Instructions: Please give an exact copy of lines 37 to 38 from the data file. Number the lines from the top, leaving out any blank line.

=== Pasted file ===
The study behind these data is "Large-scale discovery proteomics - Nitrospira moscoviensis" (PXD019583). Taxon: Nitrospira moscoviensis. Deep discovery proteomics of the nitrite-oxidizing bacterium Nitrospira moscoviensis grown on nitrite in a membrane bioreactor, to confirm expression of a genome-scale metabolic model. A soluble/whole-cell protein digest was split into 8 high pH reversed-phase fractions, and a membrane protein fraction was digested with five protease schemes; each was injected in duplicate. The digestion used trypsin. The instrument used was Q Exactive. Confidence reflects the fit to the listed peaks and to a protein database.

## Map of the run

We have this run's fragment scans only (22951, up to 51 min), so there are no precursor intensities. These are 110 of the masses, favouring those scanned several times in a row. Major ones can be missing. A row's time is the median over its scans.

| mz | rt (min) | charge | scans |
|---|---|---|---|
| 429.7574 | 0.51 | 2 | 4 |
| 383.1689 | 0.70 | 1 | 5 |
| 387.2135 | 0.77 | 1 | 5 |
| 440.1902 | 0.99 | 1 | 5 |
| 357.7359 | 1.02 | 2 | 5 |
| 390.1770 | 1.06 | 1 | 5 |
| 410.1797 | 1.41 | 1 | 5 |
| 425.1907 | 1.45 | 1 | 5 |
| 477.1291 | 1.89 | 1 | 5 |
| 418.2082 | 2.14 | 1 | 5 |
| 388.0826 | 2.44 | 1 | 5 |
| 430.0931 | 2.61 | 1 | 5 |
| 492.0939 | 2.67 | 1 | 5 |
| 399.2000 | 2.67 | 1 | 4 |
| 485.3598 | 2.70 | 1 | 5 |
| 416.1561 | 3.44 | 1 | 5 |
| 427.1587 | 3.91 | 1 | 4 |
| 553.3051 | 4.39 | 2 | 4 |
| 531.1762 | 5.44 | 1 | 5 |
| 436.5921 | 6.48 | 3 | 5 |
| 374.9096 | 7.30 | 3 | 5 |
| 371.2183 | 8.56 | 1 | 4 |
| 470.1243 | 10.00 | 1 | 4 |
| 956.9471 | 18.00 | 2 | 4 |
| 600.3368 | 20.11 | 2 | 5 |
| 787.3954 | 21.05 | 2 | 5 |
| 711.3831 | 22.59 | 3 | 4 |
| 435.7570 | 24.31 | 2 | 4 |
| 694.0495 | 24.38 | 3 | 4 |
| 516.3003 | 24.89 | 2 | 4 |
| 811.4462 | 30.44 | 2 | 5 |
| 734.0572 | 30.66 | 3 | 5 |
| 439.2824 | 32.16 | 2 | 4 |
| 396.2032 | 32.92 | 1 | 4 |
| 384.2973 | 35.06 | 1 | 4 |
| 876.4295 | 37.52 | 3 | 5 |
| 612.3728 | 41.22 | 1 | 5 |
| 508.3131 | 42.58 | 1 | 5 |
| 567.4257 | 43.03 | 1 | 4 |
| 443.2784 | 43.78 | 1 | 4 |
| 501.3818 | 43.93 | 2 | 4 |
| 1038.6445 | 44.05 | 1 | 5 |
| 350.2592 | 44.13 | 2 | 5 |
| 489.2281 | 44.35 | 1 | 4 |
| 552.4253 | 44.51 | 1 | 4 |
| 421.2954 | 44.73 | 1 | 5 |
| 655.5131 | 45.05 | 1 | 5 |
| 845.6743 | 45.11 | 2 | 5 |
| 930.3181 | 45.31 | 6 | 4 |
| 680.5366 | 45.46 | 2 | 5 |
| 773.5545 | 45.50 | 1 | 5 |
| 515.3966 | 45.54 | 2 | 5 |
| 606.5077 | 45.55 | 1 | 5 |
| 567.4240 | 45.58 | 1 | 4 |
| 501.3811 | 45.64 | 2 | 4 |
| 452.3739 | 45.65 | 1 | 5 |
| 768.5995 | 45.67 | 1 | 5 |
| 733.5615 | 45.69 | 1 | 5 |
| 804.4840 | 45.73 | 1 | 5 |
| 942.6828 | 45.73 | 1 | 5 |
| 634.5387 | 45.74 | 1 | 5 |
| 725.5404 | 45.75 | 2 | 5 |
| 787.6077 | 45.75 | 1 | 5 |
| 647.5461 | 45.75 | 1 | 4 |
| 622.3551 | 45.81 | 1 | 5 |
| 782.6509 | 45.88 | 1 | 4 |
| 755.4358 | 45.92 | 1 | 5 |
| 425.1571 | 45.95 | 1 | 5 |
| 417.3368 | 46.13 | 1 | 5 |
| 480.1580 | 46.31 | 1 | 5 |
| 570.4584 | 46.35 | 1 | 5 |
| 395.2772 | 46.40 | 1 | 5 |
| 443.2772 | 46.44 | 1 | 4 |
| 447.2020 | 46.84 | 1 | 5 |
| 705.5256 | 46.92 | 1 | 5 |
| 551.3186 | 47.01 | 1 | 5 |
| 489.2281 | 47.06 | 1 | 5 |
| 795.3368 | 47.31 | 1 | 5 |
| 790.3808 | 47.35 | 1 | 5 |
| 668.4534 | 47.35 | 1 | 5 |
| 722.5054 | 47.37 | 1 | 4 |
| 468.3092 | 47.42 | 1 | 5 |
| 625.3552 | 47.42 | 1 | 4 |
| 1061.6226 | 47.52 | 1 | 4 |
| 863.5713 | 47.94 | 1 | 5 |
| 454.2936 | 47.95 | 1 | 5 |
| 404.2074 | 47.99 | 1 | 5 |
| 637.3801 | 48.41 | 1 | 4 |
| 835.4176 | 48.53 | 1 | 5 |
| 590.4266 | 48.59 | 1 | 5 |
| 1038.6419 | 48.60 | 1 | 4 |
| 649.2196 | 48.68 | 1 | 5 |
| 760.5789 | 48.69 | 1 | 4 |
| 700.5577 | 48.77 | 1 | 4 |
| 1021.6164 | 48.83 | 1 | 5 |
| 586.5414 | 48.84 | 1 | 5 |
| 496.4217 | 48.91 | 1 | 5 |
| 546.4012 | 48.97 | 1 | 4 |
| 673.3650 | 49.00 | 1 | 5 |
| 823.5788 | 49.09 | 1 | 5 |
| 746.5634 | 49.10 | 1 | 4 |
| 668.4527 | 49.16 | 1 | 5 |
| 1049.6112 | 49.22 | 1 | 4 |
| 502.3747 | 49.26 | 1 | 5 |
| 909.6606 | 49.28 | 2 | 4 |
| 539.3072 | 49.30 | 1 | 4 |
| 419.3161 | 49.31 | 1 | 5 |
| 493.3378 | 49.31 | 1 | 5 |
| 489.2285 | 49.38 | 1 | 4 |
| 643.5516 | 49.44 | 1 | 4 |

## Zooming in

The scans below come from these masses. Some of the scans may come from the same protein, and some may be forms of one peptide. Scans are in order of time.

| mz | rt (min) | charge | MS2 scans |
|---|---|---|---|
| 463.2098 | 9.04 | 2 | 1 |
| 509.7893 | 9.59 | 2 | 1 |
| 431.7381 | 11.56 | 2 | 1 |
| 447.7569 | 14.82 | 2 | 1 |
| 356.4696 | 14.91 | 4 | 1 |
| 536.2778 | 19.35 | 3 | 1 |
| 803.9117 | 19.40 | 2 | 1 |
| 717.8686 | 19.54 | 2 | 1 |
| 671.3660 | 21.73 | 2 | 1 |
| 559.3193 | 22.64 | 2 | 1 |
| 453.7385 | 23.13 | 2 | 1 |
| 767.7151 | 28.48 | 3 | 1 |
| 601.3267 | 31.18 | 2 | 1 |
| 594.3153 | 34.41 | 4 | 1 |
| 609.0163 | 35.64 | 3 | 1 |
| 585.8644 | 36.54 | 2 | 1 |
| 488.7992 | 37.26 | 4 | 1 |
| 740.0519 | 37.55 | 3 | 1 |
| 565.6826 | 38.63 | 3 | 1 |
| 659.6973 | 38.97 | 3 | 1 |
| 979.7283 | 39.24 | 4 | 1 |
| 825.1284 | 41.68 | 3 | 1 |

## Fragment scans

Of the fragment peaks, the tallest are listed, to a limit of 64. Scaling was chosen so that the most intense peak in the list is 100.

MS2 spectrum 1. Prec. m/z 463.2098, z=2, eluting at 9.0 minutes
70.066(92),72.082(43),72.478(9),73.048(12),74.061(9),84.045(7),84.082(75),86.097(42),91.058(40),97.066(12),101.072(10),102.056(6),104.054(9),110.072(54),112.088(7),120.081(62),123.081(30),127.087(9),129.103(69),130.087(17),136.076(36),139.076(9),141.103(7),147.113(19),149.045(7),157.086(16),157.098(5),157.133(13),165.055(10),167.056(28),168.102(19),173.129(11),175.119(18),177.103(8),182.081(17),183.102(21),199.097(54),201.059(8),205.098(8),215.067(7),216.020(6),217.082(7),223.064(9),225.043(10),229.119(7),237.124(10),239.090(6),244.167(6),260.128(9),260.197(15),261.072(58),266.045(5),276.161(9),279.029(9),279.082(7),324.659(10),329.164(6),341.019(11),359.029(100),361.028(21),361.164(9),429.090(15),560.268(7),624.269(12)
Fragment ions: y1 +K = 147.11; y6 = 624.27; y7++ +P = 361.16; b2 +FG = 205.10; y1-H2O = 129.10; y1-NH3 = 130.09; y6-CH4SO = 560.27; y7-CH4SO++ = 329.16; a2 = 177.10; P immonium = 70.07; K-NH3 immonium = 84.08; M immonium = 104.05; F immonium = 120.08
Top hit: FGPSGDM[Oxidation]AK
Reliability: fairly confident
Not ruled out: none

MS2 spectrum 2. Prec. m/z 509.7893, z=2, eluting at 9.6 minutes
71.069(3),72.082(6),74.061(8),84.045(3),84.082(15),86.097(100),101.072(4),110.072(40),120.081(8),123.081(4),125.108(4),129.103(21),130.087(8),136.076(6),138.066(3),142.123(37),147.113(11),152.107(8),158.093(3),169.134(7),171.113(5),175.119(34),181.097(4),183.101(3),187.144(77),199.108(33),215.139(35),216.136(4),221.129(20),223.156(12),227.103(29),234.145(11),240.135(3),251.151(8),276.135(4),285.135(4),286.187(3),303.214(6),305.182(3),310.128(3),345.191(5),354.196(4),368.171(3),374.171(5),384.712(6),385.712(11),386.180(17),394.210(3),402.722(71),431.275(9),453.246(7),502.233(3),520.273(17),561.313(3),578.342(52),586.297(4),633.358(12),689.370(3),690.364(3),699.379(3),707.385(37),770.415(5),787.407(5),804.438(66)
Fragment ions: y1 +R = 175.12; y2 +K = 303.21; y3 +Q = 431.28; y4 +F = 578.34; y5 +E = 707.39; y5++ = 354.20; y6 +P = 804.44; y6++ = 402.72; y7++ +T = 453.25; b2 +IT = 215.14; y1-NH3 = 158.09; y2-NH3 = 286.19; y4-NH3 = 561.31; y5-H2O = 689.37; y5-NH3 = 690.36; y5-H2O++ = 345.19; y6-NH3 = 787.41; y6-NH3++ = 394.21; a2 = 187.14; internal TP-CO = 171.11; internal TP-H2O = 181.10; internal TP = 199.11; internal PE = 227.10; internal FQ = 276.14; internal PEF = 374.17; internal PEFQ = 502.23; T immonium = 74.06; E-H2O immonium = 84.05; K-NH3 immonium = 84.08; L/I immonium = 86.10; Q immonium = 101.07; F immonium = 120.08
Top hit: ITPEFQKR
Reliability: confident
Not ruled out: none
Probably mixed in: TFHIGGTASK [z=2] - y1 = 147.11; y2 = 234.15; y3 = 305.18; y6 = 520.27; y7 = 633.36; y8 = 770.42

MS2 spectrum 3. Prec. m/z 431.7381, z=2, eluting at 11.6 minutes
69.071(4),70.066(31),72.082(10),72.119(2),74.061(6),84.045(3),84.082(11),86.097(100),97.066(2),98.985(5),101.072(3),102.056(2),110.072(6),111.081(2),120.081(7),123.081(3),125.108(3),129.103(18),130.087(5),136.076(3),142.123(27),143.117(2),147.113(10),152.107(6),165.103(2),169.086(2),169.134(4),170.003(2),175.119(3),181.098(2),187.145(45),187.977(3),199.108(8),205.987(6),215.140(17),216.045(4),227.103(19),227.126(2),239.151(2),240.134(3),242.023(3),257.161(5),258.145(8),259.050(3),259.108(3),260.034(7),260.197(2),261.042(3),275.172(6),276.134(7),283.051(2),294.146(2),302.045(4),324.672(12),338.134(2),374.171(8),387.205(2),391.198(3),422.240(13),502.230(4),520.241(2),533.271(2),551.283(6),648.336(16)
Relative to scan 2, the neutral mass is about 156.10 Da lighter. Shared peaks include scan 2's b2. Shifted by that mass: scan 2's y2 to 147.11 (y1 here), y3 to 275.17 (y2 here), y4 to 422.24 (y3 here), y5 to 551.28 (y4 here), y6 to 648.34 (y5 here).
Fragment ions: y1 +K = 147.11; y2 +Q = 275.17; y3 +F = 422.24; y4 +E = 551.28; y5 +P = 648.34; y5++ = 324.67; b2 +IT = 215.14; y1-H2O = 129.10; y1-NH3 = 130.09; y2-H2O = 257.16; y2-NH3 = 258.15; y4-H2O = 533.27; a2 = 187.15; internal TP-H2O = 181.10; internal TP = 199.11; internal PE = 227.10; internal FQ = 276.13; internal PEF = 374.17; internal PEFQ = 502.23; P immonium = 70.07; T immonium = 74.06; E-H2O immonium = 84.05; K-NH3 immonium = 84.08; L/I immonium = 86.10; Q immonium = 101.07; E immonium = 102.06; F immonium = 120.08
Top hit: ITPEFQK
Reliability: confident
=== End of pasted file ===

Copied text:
| 734.0572 | 30.66 | 3 | 5 |
| 439.2824 | 32.16 | 2 | 4 |